Connect with us

Advisor

The Financial Planning and Wealth Management Needs for Cross Border Professionals

Published

cross border professionals.jpg

This is the second article in our series of industry content from Maxim Global Wealth Advisors, designed to help financial professionals better understand the opportunities available in the cross-border financial planning marketplace.

In our first article, we detailed the size, scope and characteristics of the cross border wealth management niche, which is estimated to be over $6 trillion.

Globalization is driving the growth of a large and underserved market niche for wealth management, known collectively as Cross Border Families, which is comprised of the following three sub-groups:

  • International professionals living in the U.S.
  • American expats
  • International families with assets in the U.S.

These individuals and families have specialized needs and are subject to numerous and complex tax, legal, currency and planning issues.   Their specific financial planning and wealth management needs consist of the following.

Cross Border Professionals

Foreign-born professionals living in the U.S., such as a high tech engineer from India working for a U.S. technology company.   These are foreign-born individuals who are well educated and work in a professional capacity in the United States.

This demographic generally has more complicated financial affairs than a typical American. They tend to be accomplished high-income professionals, and they also save at a considerably higher rate than their American peers.  As a result, their planning and investing needs are more complex.  These investors struggle with understanding our unique tax code, along with the various retirement and investment options offered to them here in the U.S.

Most have very little experience with investing as many foreign countries have much less developed and readily accessible investment markets. Further, there are very few financial institutions or advisors that are qualified to help them.  This group generally feels very alone and overwhelmed when it comes to investment and retirement decisions, even though they save a much higher share of their income and thus have fairly secure retirement outlooks.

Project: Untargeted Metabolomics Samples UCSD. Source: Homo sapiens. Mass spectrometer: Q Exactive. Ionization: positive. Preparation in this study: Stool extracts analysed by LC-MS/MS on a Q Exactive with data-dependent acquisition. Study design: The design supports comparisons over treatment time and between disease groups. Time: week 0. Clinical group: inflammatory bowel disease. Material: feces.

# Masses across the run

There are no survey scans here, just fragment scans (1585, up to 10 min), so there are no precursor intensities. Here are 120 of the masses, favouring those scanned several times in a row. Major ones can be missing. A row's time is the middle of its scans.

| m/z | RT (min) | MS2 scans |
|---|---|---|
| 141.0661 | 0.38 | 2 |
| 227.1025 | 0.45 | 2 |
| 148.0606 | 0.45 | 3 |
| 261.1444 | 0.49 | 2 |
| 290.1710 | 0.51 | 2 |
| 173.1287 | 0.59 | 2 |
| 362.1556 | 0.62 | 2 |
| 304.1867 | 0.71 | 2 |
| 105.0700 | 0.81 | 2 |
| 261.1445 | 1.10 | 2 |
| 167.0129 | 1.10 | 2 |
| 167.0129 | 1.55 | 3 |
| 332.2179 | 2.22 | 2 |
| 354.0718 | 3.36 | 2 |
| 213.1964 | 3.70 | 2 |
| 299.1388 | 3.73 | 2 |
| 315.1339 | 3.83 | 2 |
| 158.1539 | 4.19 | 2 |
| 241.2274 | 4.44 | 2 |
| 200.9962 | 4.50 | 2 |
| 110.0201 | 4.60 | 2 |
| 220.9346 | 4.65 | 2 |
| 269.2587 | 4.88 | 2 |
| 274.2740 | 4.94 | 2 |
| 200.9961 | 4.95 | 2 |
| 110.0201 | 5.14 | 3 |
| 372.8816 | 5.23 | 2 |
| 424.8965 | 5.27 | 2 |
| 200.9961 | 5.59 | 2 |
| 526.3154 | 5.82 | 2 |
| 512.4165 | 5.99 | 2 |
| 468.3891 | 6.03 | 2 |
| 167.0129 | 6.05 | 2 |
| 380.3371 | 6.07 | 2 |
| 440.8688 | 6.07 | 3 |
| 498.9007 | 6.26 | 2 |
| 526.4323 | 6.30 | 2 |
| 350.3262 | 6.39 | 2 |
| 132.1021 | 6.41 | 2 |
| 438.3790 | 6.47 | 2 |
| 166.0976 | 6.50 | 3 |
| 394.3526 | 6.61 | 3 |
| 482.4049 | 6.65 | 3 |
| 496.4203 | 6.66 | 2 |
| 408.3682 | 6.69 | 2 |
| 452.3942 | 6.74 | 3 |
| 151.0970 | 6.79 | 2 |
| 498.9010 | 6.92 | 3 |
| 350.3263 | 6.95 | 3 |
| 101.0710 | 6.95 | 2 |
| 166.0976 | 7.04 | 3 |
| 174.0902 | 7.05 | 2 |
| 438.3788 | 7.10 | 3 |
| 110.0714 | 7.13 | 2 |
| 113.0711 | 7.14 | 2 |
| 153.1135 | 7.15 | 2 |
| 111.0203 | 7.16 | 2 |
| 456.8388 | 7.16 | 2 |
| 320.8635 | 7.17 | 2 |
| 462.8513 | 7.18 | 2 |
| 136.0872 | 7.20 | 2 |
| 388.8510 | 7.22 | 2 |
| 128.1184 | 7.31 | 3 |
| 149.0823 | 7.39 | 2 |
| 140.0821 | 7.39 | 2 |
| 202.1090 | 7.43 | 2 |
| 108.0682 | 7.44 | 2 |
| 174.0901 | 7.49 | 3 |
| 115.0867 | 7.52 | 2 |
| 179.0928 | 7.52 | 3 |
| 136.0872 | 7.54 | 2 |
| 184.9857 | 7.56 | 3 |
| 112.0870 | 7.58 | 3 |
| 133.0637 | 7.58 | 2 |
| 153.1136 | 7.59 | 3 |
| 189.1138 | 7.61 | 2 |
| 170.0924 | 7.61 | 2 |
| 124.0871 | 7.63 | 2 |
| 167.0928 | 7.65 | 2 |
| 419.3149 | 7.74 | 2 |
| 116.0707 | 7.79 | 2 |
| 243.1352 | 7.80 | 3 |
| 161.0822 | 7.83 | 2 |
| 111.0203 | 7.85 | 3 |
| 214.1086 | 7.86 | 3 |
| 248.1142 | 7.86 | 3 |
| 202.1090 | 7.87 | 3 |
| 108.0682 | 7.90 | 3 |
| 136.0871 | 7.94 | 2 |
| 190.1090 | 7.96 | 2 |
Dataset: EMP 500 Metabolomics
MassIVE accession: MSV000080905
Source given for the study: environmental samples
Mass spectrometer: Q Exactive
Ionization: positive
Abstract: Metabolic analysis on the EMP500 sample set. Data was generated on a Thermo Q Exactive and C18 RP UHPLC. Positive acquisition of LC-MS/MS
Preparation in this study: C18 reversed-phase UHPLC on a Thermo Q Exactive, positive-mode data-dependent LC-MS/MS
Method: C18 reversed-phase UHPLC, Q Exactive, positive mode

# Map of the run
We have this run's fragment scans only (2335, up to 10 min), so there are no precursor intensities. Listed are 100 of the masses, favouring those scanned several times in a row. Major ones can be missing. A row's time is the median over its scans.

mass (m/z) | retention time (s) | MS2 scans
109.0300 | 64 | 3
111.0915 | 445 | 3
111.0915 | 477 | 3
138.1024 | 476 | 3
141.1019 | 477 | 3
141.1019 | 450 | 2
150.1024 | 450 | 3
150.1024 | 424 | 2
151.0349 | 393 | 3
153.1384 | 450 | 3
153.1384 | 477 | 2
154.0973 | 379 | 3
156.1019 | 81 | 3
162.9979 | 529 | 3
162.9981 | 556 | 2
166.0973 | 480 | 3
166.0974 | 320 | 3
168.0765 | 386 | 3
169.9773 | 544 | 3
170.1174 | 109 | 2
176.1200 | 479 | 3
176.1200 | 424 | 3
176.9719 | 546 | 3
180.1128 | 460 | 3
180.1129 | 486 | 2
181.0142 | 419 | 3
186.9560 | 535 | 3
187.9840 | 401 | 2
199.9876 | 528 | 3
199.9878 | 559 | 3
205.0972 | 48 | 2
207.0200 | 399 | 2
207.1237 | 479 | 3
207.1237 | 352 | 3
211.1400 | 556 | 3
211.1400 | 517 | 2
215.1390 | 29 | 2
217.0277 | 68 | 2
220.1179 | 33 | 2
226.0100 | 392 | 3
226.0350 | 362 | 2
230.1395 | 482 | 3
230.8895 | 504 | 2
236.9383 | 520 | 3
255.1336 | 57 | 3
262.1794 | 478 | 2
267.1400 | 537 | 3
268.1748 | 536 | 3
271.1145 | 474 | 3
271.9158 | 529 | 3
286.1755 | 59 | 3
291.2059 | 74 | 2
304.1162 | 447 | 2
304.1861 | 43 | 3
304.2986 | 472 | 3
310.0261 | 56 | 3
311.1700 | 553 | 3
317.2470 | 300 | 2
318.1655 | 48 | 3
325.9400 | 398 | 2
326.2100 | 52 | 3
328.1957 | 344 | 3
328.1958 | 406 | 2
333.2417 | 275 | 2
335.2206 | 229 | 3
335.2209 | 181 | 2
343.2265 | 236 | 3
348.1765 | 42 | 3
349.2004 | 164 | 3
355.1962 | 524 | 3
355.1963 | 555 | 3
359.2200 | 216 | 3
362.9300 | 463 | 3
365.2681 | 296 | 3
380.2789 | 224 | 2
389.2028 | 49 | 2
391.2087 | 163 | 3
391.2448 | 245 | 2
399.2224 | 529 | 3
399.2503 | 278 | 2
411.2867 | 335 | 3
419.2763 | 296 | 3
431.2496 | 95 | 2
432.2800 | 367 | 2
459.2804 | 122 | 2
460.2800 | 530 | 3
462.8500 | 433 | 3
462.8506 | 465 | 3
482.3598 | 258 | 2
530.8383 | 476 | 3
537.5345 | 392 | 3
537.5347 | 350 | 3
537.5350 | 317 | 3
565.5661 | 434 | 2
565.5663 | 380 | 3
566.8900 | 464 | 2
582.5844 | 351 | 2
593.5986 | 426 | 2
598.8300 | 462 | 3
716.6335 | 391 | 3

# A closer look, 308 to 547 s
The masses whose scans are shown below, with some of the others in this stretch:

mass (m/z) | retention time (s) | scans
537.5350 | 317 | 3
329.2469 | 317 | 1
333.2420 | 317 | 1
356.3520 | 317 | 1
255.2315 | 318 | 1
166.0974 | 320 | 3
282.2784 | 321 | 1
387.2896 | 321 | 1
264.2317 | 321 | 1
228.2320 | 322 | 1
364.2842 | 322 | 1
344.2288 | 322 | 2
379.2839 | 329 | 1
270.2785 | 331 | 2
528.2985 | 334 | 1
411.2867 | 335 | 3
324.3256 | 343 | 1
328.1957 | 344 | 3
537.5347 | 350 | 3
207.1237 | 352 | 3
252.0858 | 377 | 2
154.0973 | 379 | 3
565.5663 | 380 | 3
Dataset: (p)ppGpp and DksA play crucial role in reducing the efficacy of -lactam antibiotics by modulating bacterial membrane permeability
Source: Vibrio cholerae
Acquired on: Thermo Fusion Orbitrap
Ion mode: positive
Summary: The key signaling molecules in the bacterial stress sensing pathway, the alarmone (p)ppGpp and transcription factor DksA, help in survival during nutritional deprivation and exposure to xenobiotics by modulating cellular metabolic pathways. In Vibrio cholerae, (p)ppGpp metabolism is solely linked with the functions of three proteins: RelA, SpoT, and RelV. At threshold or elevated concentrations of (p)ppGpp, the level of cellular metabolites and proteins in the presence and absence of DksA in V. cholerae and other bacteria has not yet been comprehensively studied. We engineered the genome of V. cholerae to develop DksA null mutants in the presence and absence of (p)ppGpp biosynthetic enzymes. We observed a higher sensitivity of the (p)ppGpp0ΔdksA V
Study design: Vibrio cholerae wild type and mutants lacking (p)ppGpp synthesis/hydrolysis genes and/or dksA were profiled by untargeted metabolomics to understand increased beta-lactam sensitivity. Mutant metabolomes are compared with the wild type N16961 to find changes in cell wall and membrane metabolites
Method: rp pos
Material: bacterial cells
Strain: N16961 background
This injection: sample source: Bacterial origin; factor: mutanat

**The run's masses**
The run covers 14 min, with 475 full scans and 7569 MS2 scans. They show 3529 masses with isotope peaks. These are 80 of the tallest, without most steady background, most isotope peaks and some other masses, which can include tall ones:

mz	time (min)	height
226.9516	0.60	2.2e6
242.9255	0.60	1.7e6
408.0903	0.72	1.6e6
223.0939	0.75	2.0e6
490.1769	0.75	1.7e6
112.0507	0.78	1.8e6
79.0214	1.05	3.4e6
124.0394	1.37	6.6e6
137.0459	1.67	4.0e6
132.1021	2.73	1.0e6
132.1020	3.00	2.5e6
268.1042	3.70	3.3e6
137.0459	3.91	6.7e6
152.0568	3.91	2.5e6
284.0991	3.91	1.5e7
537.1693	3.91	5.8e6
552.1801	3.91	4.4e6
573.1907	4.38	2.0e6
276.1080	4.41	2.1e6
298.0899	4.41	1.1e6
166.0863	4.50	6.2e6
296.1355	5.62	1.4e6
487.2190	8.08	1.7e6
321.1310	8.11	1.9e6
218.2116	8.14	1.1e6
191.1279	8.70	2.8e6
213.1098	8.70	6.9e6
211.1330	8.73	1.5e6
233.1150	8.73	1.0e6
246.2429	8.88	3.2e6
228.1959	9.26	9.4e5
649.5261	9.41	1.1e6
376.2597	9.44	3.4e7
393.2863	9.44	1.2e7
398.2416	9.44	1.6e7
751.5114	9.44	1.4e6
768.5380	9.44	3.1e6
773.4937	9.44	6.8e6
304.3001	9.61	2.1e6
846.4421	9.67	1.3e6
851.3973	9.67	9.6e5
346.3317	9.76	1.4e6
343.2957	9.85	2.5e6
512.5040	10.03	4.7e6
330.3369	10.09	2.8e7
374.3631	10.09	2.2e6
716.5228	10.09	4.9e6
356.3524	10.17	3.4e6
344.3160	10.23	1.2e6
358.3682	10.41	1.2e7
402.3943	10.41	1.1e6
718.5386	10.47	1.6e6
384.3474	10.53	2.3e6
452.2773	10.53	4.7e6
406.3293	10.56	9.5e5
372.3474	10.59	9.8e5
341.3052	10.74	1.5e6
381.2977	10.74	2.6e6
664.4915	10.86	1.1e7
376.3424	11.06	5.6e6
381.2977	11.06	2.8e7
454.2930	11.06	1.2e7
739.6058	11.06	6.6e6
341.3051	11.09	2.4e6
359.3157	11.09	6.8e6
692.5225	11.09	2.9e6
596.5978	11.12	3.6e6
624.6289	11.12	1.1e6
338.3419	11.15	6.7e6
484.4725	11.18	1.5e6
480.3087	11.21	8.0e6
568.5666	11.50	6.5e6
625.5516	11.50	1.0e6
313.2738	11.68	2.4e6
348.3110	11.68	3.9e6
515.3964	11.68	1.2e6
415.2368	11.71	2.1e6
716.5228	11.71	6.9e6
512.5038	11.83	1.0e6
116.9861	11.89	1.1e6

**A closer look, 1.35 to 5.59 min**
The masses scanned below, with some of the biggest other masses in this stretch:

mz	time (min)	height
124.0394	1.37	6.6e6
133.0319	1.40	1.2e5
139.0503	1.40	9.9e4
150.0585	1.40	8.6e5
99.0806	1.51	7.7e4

Americans Living Abroad

Among American expats, there is a considerable amount of confusion surrounding personal finances and retirement. Much of this revolves around U.S. taxes and how it integrates with whatever foreign tax they pay in their resident country.   As a result, they too have very complex financial planning and investing needs.

Effective retirement readiness planning and investment management are major challenges, as there are very few places to turn for answers or advice. Also, self-managing one’s accounts back in the U.S. can be very difficult, given the administrative red tape and because many U.S. financial institutions would rather not take the risk of serving expats.   Many brokerages and banks are systematically closing accounts with a foreign address.

Likewise, most foreign financial institutions are also not disposed to serve American expats, with the cause being compliance with the far-reaching information sharing requirements of FATCA regulations.  As a result, this group is also facing very few options.